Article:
SAN FRANCISCO (CBS SF) – As a growing number of states relax laws on the medical and recreational use of marijuana, a newly-released study estimates the number of users grew by 10 million over a 12 year span.
The study, published in The Lancet Psychiatry, analyzed the data of 596,500 adults who took part in the U.S. National Survey on Drug Use and Health from 2002 and 2014.
Researchers found in 2014, 13.3 percent of American adults admitted using marijuana in the past year, compared to 10.4 percent in 2002. When extrapolated to the U.S. population, the study’s authors said the number of marijuana users grew from 21.9 million to 31.9 million in that time frame.
The number of heavy marijuana users (defined as five days or more per week) nearly doubled between 2002 and 2014, from 1.9 percent to 3.5 percent.
While the number of marijuana users has increased, the researchers also found significantly fewer people finding marijuana use risky. In 2002, nearly half of Americans perceived a “great risk of harm” by smoking marijuana once or twice a week. Twelve years later, only 33 percent expressed that sentiment.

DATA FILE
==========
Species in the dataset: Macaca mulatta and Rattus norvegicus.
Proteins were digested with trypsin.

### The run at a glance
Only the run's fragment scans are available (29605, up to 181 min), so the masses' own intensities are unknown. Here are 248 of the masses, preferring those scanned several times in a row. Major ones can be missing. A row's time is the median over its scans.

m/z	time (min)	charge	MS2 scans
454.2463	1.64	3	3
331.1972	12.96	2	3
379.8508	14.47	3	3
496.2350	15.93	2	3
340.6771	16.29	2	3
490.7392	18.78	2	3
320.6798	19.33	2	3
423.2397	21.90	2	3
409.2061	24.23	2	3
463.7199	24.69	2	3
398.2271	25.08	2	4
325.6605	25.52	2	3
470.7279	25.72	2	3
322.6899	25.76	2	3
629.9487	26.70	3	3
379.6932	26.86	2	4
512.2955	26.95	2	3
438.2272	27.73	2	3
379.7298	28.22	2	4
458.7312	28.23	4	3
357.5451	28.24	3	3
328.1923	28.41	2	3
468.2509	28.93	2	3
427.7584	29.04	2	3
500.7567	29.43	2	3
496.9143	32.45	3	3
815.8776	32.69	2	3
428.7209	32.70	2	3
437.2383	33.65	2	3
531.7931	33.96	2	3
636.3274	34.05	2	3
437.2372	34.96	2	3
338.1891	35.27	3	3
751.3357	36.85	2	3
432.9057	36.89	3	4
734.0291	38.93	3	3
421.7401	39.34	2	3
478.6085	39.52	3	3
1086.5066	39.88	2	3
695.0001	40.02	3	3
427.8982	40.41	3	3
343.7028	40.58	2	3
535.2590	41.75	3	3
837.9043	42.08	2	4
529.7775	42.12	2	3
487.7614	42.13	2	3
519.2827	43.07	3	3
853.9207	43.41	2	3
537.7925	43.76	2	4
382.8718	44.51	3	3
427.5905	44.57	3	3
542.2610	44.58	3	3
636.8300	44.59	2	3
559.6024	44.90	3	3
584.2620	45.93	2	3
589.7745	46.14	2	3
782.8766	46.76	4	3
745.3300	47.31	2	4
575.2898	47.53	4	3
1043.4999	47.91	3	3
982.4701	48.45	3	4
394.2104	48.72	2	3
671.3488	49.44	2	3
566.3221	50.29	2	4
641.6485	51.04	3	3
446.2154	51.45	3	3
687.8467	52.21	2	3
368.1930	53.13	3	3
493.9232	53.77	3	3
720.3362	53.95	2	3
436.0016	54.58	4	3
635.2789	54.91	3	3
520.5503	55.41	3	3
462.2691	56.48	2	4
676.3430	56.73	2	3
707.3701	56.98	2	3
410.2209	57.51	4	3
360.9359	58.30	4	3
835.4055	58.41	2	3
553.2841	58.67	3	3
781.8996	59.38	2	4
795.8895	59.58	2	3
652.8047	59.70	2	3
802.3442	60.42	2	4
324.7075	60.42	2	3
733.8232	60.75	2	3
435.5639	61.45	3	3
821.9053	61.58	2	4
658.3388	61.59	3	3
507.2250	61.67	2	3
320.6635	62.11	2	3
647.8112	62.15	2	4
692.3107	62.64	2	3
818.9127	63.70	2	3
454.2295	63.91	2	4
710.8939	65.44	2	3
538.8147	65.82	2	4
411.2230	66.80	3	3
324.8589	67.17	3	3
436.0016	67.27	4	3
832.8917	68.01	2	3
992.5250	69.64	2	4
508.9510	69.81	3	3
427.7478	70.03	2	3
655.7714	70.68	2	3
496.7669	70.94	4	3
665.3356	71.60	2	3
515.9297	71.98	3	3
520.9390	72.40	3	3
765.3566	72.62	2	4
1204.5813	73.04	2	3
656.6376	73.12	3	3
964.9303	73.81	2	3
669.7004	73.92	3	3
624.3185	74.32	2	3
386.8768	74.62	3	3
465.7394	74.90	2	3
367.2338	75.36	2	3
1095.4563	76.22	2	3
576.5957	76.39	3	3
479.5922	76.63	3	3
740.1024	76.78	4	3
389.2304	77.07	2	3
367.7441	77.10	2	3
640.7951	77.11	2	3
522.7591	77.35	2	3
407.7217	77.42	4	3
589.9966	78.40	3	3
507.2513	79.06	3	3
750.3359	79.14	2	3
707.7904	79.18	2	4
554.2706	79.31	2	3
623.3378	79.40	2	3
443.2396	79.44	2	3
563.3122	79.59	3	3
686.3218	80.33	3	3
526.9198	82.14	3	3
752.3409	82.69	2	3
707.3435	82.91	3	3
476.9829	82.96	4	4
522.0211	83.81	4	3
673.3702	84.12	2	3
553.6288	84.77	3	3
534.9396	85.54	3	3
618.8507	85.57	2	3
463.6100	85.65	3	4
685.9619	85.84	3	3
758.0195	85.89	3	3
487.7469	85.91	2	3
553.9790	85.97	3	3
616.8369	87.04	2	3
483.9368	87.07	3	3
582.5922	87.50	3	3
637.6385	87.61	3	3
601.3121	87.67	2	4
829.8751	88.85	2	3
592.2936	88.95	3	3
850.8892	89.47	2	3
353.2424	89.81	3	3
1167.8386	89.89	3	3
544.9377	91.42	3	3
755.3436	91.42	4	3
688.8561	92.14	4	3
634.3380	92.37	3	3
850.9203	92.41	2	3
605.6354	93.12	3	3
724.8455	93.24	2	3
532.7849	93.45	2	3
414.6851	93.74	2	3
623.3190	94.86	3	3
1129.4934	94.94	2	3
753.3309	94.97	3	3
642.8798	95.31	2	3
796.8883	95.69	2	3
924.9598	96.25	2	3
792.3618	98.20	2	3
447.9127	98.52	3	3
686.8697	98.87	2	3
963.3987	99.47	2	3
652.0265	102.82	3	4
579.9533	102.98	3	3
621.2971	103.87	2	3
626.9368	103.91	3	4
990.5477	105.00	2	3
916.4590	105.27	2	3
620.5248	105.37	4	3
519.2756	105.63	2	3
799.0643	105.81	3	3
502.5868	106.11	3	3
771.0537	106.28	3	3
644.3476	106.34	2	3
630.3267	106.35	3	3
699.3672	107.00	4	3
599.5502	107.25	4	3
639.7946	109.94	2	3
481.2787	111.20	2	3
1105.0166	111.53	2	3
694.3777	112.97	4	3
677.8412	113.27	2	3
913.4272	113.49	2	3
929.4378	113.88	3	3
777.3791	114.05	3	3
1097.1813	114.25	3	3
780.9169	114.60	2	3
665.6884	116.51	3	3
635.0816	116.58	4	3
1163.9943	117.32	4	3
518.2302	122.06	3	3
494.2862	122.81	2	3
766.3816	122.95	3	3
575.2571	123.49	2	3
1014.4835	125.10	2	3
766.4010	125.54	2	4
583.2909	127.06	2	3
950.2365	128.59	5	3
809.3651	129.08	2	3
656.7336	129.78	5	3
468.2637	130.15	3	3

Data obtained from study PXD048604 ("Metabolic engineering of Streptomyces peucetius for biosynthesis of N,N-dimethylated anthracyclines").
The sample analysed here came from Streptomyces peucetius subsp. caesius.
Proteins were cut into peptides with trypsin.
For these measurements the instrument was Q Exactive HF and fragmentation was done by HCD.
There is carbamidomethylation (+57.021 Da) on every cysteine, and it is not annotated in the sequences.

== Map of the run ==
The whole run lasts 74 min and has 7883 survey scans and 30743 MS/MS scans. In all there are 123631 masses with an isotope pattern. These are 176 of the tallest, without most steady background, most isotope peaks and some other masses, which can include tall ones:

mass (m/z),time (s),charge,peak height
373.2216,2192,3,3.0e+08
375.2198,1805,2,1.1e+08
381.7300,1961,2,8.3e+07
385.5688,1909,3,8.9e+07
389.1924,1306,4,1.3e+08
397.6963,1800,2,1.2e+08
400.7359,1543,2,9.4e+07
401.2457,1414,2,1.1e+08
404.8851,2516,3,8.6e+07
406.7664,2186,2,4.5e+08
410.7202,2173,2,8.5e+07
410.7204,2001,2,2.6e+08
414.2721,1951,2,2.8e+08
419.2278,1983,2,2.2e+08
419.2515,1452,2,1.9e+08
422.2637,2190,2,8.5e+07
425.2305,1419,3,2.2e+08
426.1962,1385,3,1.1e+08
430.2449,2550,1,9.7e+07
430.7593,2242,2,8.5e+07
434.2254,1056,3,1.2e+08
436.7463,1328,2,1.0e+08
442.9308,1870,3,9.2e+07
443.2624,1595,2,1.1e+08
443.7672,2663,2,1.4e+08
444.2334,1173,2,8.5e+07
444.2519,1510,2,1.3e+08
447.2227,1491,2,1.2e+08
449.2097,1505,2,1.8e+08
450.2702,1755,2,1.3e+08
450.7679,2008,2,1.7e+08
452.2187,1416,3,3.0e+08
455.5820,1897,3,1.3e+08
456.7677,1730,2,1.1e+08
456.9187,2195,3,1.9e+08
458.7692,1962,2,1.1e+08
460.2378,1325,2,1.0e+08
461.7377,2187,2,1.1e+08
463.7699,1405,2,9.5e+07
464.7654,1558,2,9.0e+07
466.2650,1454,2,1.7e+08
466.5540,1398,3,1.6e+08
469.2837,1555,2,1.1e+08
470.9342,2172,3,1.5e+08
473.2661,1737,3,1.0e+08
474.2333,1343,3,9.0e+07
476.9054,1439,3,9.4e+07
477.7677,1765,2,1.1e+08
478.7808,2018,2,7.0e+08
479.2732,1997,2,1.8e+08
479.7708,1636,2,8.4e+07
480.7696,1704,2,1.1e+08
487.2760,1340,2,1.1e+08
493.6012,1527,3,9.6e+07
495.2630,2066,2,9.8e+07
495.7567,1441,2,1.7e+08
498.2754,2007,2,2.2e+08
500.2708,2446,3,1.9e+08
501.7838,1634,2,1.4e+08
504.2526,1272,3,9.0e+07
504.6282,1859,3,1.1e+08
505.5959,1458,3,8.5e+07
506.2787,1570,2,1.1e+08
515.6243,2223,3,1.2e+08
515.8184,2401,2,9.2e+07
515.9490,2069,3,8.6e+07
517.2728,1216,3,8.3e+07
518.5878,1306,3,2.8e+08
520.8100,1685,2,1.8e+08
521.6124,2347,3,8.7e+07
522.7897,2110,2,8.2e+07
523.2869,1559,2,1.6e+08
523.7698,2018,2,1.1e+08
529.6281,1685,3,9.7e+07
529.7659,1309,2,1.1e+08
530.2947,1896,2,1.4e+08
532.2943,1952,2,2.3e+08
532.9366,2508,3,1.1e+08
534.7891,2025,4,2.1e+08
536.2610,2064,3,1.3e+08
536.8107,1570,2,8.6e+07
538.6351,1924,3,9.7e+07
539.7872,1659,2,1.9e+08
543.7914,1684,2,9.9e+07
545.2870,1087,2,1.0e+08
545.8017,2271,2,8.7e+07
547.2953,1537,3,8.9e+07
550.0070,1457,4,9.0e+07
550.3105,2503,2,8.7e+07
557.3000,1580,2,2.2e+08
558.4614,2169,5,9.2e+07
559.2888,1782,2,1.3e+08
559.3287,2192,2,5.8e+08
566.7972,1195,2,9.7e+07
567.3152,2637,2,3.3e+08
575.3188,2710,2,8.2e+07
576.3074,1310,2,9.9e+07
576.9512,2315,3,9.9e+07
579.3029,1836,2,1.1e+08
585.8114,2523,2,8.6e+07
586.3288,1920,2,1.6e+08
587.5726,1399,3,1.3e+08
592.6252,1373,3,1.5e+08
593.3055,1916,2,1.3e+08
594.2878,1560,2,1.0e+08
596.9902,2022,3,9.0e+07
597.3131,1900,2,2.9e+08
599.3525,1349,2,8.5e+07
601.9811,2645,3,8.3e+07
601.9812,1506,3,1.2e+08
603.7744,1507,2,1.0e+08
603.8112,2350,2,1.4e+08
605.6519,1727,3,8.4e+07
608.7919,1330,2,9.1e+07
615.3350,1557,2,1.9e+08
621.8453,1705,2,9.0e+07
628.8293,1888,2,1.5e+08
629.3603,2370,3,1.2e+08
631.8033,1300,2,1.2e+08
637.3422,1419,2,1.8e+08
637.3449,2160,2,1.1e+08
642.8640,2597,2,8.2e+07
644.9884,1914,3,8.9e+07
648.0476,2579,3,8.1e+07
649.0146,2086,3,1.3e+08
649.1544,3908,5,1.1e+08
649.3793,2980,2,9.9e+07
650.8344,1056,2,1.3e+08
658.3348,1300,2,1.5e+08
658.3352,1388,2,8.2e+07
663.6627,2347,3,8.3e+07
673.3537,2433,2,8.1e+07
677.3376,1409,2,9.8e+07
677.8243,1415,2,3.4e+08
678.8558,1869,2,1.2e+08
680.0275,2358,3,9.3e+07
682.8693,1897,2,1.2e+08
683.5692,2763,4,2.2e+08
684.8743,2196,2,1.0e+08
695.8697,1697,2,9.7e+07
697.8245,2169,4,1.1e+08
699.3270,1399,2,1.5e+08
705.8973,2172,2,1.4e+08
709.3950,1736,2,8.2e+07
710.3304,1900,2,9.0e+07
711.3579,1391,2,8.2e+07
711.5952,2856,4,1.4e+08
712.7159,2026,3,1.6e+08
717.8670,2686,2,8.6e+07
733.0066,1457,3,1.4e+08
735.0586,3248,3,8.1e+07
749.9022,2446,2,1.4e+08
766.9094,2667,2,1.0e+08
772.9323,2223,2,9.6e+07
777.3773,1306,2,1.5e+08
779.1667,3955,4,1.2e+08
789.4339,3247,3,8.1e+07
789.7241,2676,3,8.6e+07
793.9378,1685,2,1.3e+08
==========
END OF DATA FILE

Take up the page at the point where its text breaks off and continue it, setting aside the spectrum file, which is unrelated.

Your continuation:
“Understanding patterns of marijuana use and dependence, and how these have changed over time is essential for policy makers who continue to consider whether and how to modify laws related to marijuana and for health-care practitioners who care for patients using marijuana,” Dr. Wilson M. Compton of the National Institutes of Health, the study’s author, said in a statement.
California was among the first states to allow marijuana for medicinal purposes, after voters passed Proposition 215 in 1996. Two dozen other states and the District of Columbia have also legalized medical marijuana.
Proposition 64, a measure that would allow for the recreational use of marijuana, is on the November ballot.